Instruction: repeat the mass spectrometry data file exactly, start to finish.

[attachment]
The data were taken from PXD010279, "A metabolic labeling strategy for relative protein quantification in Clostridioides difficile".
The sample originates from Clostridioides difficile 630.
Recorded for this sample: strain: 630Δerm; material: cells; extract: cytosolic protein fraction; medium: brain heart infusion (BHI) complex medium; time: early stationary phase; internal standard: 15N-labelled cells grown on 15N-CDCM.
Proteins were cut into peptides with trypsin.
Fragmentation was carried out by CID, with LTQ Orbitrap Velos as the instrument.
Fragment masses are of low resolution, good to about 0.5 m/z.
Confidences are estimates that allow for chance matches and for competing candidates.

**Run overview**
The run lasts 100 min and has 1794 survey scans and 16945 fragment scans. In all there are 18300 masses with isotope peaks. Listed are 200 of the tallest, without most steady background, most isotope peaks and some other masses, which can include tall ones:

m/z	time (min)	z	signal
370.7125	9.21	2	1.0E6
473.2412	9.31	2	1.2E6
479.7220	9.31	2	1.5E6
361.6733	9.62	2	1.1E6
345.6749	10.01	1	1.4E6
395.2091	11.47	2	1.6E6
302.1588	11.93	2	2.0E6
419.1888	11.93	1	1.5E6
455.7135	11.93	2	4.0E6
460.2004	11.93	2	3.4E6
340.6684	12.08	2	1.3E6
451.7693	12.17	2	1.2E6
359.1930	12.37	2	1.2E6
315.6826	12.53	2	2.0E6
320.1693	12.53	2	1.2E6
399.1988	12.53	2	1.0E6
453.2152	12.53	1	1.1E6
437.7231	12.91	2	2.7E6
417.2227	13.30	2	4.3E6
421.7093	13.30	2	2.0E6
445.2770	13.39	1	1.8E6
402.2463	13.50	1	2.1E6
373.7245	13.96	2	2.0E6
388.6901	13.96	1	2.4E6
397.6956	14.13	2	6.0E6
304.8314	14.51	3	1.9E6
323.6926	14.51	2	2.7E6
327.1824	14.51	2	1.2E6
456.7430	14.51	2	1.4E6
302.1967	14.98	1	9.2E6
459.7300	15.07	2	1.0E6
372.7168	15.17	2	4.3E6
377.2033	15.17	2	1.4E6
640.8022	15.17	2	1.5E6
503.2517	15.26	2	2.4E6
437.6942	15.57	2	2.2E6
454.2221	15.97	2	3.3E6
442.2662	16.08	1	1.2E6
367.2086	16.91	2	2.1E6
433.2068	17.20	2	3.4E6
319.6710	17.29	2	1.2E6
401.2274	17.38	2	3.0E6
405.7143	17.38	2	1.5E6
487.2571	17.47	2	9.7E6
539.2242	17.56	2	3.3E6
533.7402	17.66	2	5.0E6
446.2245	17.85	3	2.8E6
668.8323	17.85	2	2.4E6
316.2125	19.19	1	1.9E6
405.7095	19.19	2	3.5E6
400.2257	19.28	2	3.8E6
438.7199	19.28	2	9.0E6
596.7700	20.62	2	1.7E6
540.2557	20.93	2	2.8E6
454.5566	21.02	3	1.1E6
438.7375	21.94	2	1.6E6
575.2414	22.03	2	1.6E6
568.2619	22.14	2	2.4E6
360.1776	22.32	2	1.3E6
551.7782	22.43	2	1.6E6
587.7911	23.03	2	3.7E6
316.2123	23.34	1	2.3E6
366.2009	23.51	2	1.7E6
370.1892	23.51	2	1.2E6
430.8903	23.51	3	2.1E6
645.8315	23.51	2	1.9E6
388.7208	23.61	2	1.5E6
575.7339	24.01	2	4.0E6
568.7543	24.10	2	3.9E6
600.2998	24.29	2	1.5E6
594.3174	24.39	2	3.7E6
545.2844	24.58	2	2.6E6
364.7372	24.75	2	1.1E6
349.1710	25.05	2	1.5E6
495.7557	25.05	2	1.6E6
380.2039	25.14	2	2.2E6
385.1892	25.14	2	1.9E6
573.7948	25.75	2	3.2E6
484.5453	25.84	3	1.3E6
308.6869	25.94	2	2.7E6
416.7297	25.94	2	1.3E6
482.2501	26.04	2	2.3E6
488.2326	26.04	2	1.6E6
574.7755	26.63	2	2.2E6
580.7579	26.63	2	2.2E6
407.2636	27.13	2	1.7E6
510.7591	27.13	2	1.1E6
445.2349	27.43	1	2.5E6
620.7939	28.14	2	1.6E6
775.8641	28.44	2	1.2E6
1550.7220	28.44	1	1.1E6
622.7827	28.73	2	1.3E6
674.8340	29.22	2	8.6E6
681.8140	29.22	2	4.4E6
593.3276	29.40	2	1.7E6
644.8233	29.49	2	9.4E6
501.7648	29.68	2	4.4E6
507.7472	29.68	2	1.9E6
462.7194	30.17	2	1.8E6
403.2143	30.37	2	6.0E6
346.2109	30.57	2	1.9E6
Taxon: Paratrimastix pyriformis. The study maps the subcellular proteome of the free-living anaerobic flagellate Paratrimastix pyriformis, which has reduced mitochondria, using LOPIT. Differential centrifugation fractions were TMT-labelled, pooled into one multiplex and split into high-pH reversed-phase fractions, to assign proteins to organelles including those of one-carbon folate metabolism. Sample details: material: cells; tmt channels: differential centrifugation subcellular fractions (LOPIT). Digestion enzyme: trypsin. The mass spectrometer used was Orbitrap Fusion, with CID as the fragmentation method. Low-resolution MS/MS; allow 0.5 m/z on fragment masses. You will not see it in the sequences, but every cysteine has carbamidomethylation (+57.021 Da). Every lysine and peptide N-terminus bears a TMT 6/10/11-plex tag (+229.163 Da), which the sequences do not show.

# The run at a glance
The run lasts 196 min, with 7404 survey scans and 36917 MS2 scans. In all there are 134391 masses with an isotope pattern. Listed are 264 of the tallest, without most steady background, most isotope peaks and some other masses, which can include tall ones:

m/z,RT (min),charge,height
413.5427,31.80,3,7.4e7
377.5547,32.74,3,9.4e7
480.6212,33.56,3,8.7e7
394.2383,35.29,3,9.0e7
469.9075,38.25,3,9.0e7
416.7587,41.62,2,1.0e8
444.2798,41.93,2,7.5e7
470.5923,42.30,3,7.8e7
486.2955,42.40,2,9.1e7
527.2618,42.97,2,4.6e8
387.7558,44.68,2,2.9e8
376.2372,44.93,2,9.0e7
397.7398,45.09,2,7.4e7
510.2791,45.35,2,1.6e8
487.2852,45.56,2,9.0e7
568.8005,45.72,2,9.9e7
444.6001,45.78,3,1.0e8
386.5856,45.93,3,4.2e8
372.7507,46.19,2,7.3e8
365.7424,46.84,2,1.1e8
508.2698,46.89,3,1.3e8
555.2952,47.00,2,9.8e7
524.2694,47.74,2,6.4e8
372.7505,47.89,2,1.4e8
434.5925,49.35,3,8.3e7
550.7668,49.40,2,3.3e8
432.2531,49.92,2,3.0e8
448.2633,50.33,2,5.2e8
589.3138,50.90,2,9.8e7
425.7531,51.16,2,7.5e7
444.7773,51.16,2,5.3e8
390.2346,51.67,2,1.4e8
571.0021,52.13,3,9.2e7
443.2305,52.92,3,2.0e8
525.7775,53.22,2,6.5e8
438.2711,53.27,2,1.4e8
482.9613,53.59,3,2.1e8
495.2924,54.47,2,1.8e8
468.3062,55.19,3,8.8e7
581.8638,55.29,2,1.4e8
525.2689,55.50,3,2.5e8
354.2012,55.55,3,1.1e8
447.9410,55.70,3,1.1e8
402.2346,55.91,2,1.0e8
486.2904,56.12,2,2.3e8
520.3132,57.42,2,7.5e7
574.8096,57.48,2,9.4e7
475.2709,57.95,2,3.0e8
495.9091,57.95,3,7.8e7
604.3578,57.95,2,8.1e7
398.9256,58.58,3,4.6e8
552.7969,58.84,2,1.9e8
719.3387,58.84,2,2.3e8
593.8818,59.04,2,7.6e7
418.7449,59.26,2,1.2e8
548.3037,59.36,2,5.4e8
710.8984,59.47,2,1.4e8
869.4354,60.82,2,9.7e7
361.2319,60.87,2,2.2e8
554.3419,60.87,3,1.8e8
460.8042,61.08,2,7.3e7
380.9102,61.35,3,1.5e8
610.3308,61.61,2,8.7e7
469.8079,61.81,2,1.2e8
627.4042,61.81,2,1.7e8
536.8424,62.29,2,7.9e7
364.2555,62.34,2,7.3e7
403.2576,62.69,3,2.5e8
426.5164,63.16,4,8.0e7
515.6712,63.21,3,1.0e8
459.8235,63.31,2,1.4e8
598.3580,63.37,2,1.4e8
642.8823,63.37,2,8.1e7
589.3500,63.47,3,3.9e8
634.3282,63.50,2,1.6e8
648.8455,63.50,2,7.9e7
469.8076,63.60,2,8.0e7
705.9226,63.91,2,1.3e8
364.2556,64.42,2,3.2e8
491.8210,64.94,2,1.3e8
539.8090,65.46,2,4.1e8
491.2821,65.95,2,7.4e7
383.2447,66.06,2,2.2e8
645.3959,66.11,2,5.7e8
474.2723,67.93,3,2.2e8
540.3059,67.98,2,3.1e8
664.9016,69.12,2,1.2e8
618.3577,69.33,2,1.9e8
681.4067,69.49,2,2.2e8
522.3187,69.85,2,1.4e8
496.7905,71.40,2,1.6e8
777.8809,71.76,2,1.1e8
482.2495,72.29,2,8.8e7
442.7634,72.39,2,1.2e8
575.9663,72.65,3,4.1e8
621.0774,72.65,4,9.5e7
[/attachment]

The data were taken from PXD010279, "A metabolic labeling strategy for relative protein quantification in Clostridioides difficile".
The sample originates from Clostridioides difficile 630.
Recorded for this sample: strain: 630Δerm; material: cells; extract: cytosolic protein fraction; medium: brain heart infusion (BHI) complex medium; time: early stationary phase; internal standard: 15N-labelled cells grown on 15N-CDCM.
Proteins were cut into peptides with trypsin.
Fragmentation was carried out by CID, with LTQ Orbitrap Velos as the instrument.
Fragment masses are of low resolution, good to about 0.5 m/z.
Confidences are estimates that allow for chance matches and for competing candidates.

**Run overview**
The run lasts 100 min and has 1794 survey scans and 16945 fragment scans. In all there are 18300 masses with isotope peaks. Listed are 200 of the tallest, without most steady background, most isotope peaks and some other masses, which can include tall ones:

m/z	time (min)	z	signal
370.7125	9.21	2	1.0E6
473.2412	9.31	2	1.2E6
479.7220	9.31	2	1.5E6
361.6733	9.62	2	1.1E6
345.6749	10.01	1	1.4E6
395.2091	11.47	2	1.6E6
302.1588	11.93	2	2.0E6
419.1888	11.93	1	1.5E6
455.7135	11.93	2	4.0E6
460.2004	11.93	2	3.4E6
340.6684	12.08	2	1.3E6
451.7693	12.17	2	1.2E6
359.1930	12.37	2	1.2E6
315.6826	12.53	2	2.0E6
320.1693	12.53	2	1.2E6
399.1988	12.53	2	1.0E6
453.2152	12.53	1	1.1E6
437.7231	12.91	2	2.7E6
417.2227	13.30	2	4.3E6
421.7093	13.30	2	2.0E6
445.2770	13.39	1	1.8E6
402.2463	13.50	1	2.1E6
373.7245	13.96	2	2.0E6
388.6901	13.96	1	2.4E6
397.6956	14.13	2	6.0E6
304.8314	14.51	3	1.9E6
323.6926	14.51	2	2.7E6
327.1824	14.51	2	1.2E6
456.7430	14.51	2	1.4E6
302.1967	14.98	1	9.2E6
459.7300	15.07	2	1.0E6
372.7168	15.17	2	4.3E6
377.2033	15.17	2	1.4E6
640.8022	15.17	2	1.5E6
503.2517	15.26	2	2.4E6
437.6942	15.57	2	2.2E6
454.2221	15.97	2	3.3E6
442.2662	16.08	1	1.2E6
367.2086	16.91	2	2.1E6
433.2068	17.20	2	3.4E6
319.6710	17.29	2	1.2E6
401.2274	17.38	2	3.0E6
405.7143	17.38	2	1.5E6
487.2571	17.47	2	9.7E6
539.2242	17.56	2	3.3E6
533.7402	17.66	2	5.0E6
446.2245	17.85	3	2.8E6
668.8323	17.85	2	2.4E6
316.2125	19.19	1	1.9E6
405.7095	19.19	2	3.5E6
400.2257	19.28	2	3.8E6
438.7199	19.28	2	9.0E6
596.7700	20.62	2	1.7E6
540.2557	20.93	2	2.8E6
454.5566	21.02	3	1.1E6
438.7375	21.94	2	1.6E6
575.2414	22.03	2	1.6E6
568.2619	22.14	2	2.4E6
360.1776	22.32	2	1.3E6
551.7782	22.43	2	1.6E6
587.7911	23.03	2	3.7E6
316.2123	23.34	1	2.3E6
366.2009	23.51	2	1.7E6
370.1892	23.51	2	1.2E6
430.8903	23.51	3	2.1E6
645.8315	23.51	2	1.9E6
388.7208	23.61	2	1.5E6
575.7339	24.01	2	4.0E6
568.7543	24.10	2	3.9E6
600.2998	24.29	2	1.5E6
594.3174	24.39	2	3.7E6
545.2844	24.58	2	2.6E6
364.7372	24.75	2	1.1E6
349.1710	25.05	2	1.5E6
495.7557	25.05	2	1.6E6
380.2039	25.14	2	2.2E6
385.1892	25.14	2	1.9E6
573.7948	25.75	2	3.2E6
484.5453	25.84	3	1.3E6
308.6869	25.94	2	2.7E6
416.7297	25.94	2	1.3E6
482.2501	26.04	2	2.3E6
488.2326	26.04	2	1.6E6
574.7755	26.63	2	2.2E6
580.7579	26.63	2	2.2E6
407.2636	27.13	2	1.7E6
510.7591	27.13	2	1.1E6
445.2349	27.43	1	2.5E6
620.7939	28.14	2	1.6E6
775.8641	28.44	2	1.2E6
1550.7220	28.44	1	1.1E6
622.7827	28.73	2	1.3E6
674.8340	29.22	2	8.6E6
681.8140	29.22	2	4.4E6
593.3276	29.40	2	1.7E6
644.8233	29.49	2	9.4E6
501.7648	29.68	2	4.4E6
507.7472	29.68	2	1.9E6
462.7194	30.17	2	1.8E6
403.2143	30.37	2	6.0E6
346.2109	30.57	2	1.9E6
Taxon: Paratrimastix pyriformis. The study maps the subcellular proteome of the free-living anaerobic flagellate Paratrimastix pyriformis, which has reduced mitochondria, using LOPIT. Differential centrifugation fractions were TMT-labelled, pooled into one multiplex and split into high-pH reversed-phase fractions, to assign proteins to organelles including those of one-carbon folate metabolism. Sample details: material: cells; tmt channels: differential centrifugation subcellular fractions (LOPIT). Digestion enzyme: trypsin. The mass spectrometer used was Orbitrap Fusion, with CID as the fragmentation method. Low-resolution MS/MS; allow 0.5 m/z on fragment masses. You will not see it in the sequences, but every cysteine has carbamidomethylation (+57.021 Da). Every lysine and peptide N-terminus bears a TMT 6/10/11-plex tag (+229.163 Da), which the sequences do not show.

# The run at a glance
The run lasts 196 min, with 7404 survey scans and 36917 MS2 scans. In all there are 134391 masses with an isotope pattern. Listed are 264 of the tallest, without most steady background, most isotope peaks and some other masses, which can include tall ones:

m/z,RT (min),charge,height
413.5427,31.80,3,7.4e7
377.5547,32.74,3,9.4e7
480.6212,33.56,3,8.7e7
394.2383,35.29,3,9.0e7
469.9075,38.25,3,9.0e7
416.7587,41.62,2,1.0e8
444.2798,41.93,2,7.5e7
470.5923,42.30,3,7.8e7
486.2955,42.40,2,9.1e7
527.2618,42.97,2,4.6e8
387.7558,44.68,2,2.9e8
376.2372,44.93,2,9.0e7
397.7398,45.09,2,7.4e7
510.2791,45.35,2,1.6e8
487.2852,45.56,2,9.0e7
568.8005,45.72,2,9.9e7
444.6001,45.78,3,1.0e8
386.5856,45.93,3,4.2e8
372.7507,46.19,2,7.3e8
365.7424,46.84,2,1.1e8
508.2698,46.89,3,1.3e8
555.2952,47.00,2,9.8e7
524.2694,47.74,2,6.4e8
372.7505,47.89,2,1.4e8
434.5925,49.35,3,8.3e7
550.7668,49.40,2,3.3e8
432.2531,49.92,2,3.0e8
448.2633,50.33,2,5.2e8
589.3138,50.90,2,9.8e7
425.7531,51.16,2,7.5e7
444.7773,51.16,2,5.3e8
390.2346,51.67,2,1.4e8
571.0021,52.13,3,9.2e7
443.2305,52.92,3,2.0e8
525.7775,53.22,2,6.5e8
438.2711,53.27,2,1.4e8
482.9613,53.59,3,2.1e8
495.2924,54.47,2,1.8e8
468.3062,55.19,3,8.8e7
581.8638,55.29,2,1.4e8
525.2689,55.50,3,2.5e8
354.2012,55.55,3,1.1e8
447.9410,55.70,3,1.1e8
402.2346,55.91,2,1.0e8
486.2904,56.12,2,2.3e8
520.3132,57.42,2,7.5e7
574.8096,57.48,2,9.4e7
475.2709,57.95,2,3.0e8
495.9091,57.95,3,7.8e7
604.3578,57.95,2,8.1e7
398.9256,58.58,3,4.6e8
552.7969,58.84,2,1.9e8
719.3387,58.84,2,2.3e8
593.8818,59.04,2,7.6e7
418.7449,59.26,2,1.2e8
548.3037,59.36,2,5.4e8
710.8984,59.47,2,1.4e8
869.4354,60.82,2,9.7e7
361.2319,60.87,2,2.2e8
554.3419,60.87,3,1.8e8
460.8042,61.08,2,7.3e7
380.9102,61.35,3,1.5e8
610.3308,61.61,2,8.7e7
469.8079,61.81,2,1.2e8
627.4042,61.81,2,1.7e8
536.8424,62.29,2,7.9e7
364.2555,62.34,2,7.3e7
403.2576,62.69,3,2.5e8
426.5164,63.16,4,8.0e7
515.6712,63.21,3,1.0e8
459.8235,63.31,2,1.4e8
598.3580,63.37,2,1.4e8
642.8823,63.37,2,8.1e7
589.3500,63.47,3,3.9e8
634.3282,63.50,2,1.6e8
648.8455,63.50,2,7.9e7
469.8076,63.60,2,8.0e7
705.9226,63.91,2,1.3e8
364.2556,64.42,2,3.2e8
491.8210,64.94,2,1.3e8
539.8090,65.46,2,4.1e8
491.2821,65.95,2,7.4e7
383.2447,66.06,2,2.2e8
645.3959,66.11,2,5.7e8
474.2723,67.93,3,2.2e8
540.3059,67.98,2,3.1e8
664.9016,69.12,2,1.2e8
618.3577,69.33,2,1.9e8
681.4067,69.49,2,2.2e8
522.3187,69.85,2,1.4e8
496.7905,71.40,2,1.6e8
777.8809,71.76,2,1.1e8
482.2495,72.29,2,8.8e7
442.7634,72.39,2,1.2e8
575.9663,72.65,3,4.1e8
621.0774,72.65,4,9.5e7